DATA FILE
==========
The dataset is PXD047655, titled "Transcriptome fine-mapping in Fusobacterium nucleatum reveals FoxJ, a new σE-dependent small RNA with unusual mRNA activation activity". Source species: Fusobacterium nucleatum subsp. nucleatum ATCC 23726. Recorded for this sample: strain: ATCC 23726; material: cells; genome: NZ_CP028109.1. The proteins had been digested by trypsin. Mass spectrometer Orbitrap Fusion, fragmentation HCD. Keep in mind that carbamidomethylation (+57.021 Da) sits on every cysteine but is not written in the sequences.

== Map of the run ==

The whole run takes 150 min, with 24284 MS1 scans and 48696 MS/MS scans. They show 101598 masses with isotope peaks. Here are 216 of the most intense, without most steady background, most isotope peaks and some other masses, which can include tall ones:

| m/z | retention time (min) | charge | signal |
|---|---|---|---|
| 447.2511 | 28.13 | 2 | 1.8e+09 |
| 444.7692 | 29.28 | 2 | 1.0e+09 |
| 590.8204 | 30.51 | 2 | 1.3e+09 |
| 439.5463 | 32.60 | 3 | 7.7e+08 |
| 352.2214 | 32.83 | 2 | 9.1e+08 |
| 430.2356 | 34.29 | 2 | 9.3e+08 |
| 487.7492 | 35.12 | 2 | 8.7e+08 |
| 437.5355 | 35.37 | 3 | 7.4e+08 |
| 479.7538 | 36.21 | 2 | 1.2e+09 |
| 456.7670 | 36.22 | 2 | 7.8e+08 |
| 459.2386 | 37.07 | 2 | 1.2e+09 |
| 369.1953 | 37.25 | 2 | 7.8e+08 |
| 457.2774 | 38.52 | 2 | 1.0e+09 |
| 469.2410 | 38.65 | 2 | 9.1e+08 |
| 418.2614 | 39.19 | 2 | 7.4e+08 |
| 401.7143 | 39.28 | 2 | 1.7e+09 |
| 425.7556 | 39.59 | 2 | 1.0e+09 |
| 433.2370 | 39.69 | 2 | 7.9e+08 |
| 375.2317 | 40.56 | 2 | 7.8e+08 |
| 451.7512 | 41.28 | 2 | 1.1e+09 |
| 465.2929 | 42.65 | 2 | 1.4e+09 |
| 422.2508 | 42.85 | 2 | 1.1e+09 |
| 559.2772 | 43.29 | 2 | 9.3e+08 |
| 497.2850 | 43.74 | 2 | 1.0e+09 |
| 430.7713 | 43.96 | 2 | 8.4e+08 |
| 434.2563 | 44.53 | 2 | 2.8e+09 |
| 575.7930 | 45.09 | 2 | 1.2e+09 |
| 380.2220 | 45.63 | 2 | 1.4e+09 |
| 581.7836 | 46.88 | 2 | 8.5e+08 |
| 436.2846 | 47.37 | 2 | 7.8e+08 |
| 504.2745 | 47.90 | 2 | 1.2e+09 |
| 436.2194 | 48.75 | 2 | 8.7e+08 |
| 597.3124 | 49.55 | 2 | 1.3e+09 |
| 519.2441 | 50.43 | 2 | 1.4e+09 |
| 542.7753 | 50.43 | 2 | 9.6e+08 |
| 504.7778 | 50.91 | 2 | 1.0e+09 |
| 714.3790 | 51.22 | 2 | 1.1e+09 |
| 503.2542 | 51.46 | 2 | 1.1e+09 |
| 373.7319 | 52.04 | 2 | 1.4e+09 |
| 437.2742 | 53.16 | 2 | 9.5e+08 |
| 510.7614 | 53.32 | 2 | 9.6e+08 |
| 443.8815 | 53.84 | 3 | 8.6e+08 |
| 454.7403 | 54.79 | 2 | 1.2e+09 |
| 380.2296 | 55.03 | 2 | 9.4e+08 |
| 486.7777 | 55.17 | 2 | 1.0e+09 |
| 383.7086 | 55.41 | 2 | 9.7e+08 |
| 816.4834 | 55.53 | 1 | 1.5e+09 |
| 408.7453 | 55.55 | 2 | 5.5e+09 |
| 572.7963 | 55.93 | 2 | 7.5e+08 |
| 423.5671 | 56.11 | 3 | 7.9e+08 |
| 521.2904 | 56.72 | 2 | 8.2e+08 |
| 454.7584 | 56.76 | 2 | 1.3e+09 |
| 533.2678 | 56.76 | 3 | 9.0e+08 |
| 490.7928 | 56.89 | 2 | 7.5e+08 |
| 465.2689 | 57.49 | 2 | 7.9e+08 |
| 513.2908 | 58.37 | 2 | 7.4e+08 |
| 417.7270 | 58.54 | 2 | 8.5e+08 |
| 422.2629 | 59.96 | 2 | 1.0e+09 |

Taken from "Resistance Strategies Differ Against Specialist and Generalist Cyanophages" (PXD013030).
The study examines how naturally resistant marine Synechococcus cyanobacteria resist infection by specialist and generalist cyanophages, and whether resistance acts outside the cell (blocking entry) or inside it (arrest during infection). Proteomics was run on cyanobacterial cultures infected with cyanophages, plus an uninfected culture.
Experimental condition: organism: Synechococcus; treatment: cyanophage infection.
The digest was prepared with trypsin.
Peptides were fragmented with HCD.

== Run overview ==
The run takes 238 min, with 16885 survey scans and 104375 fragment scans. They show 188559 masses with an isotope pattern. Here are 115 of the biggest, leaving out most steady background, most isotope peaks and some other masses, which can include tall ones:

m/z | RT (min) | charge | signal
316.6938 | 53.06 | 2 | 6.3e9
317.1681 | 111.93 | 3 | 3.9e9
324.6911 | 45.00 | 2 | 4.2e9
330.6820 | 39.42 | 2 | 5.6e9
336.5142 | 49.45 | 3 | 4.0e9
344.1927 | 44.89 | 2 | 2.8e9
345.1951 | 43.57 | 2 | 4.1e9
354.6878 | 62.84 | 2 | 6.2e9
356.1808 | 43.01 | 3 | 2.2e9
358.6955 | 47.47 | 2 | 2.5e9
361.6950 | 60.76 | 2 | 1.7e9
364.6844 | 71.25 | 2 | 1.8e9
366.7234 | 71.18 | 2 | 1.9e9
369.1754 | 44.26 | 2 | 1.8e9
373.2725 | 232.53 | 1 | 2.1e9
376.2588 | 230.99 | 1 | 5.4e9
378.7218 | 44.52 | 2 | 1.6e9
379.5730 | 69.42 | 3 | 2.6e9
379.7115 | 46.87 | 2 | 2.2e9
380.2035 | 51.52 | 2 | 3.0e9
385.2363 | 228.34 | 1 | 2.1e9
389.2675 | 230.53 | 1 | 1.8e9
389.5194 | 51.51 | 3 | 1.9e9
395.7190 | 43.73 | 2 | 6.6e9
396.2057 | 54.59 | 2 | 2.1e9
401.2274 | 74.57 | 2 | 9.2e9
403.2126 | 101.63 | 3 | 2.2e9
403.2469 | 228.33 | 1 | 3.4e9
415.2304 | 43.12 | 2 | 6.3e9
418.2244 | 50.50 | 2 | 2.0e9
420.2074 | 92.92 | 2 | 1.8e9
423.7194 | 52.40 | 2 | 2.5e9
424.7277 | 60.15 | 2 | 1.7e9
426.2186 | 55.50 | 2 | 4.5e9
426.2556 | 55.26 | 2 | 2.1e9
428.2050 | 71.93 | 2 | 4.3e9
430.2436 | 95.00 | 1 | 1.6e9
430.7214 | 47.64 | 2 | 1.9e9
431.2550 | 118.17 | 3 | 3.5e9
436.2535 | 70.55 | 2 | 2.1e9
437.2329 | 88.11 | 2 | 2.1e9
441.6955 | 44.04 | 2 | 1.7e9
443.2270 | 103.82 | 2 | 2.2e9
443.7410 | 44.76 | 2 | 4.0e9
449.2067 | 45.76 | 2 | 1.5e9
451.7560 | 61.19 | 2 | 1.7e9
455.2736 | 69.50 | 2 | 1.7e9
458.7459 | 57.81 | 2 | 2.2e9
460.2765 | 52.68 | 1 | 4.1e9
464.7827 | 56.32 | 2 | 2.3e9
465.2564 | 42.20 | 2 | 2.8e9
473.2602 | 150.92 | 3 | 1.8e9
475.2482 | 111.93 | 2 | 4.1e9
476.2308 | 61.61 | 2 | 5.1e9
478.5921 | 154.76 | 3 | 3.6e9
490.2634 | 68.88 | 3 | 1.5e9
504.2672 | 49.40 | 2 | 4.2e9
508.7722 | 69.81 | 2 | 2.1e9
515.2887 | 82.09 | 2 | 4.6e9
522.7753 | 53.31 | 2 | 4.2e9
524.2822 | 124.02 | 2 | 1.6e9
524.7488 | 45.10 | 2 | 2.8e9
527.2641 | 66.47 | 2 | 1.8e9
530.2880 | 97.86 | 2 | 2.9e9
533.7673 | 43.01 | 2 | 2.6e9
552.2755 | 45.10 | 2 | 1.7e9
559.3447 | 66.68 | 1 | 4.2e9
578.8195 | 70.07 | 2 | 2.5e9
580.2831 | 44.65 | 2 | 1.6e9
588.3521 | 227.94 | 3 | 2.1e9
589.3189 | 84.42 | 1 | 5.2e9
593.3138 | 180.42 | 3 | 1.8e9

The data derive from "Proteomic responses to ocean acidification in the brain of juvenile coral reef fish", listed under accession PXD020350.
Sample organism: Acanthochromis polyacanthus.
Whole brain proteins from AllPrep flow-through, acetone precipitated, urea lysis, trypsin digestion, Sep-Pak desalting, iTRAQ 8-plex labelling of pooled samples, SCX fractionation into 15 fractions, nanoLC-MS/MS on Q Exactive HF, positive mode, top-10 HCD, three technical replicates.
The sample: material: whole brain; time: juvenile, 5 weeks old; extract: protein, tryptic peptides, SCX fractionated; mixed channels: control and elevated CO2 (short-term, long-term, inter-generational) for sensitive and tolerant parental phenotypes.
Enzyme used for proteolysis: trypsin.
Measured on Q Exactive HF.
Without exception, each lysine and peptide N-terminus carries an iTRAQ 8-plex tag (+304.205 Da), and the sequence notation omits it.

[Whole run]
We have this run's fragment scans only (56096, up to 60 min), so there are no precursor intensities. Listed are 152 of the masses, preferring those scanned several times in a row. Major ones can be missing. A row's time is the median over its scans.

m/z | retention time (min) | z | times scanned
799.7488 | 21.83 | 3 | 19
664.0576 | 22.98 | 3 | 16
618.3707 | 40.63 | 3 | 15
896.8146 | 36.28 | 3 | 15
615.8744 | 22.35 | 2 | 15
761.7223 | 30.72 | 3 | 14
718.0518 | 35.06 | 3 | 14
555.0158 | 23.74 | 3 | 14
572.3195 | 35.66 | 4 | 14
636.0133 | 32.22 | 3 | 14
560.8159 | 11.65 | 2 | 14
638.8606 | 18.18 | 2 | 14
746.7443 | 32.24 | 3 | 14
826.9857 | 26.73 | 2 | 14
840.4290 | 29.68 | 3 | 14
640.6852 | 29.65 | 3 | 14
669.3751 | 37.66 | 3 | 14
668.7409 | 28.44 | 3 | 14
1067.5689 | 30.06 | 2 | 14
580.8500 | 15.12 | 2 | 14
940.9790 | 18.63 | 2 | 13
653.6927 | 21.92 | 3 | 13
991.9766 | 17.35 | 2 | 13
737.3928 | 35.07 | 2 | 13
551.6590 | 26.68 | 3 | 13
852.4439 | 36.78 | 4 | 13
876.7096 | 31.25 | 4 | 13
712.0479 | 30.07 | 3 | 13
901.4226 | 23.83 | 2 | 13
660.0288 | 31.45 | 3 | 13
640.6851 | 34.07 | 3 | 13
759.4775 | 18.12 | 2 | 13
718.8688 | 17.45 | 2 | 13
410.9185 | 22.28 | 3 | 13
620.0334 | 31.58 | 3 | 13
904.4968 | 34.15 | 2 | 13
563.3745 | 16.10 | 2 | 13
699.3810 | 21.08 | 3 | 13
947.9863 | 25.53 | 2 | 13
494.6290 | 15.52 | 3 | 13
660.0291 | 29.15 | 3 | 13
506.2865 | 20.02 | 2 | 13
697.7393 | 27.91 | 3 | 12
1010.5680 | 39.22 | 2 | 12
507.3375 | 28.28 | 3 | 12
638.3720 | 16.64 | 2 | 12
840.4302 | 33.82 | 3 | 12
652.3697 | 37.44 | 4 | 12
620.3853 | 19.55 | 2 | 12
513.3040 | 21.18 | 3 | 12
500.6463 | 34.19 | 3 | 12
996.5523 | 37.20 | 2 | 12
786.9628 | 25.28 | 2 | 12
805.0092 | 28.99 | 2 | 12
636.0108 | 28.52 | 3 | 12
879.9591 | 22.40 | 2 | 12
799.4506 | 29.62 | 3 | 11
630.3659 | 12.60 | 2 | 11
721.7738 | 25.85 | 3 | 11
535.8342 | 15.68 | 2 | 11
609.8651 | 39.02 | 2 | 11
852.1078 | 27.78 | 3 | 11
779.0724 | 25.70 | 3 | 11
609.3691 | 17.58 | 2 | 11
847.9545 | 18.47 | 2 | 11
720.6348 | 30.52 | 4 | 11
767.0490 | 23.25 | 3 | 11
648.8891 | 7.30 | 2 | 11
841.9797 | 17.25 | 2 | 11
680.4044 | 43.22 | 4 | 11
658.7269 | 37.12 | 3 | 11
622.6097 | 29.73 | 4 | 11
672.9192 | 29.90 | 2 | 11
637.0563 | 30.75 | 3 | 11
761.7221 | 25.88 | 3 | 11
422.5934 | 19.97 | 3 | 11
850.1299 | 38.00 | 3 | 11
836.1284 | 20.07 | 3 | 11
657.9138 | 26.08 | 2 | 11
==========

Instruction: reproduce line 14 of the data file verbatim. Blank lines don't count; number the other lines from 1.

| 479.7538 | 36.21 | 2 | 1.2e+09 |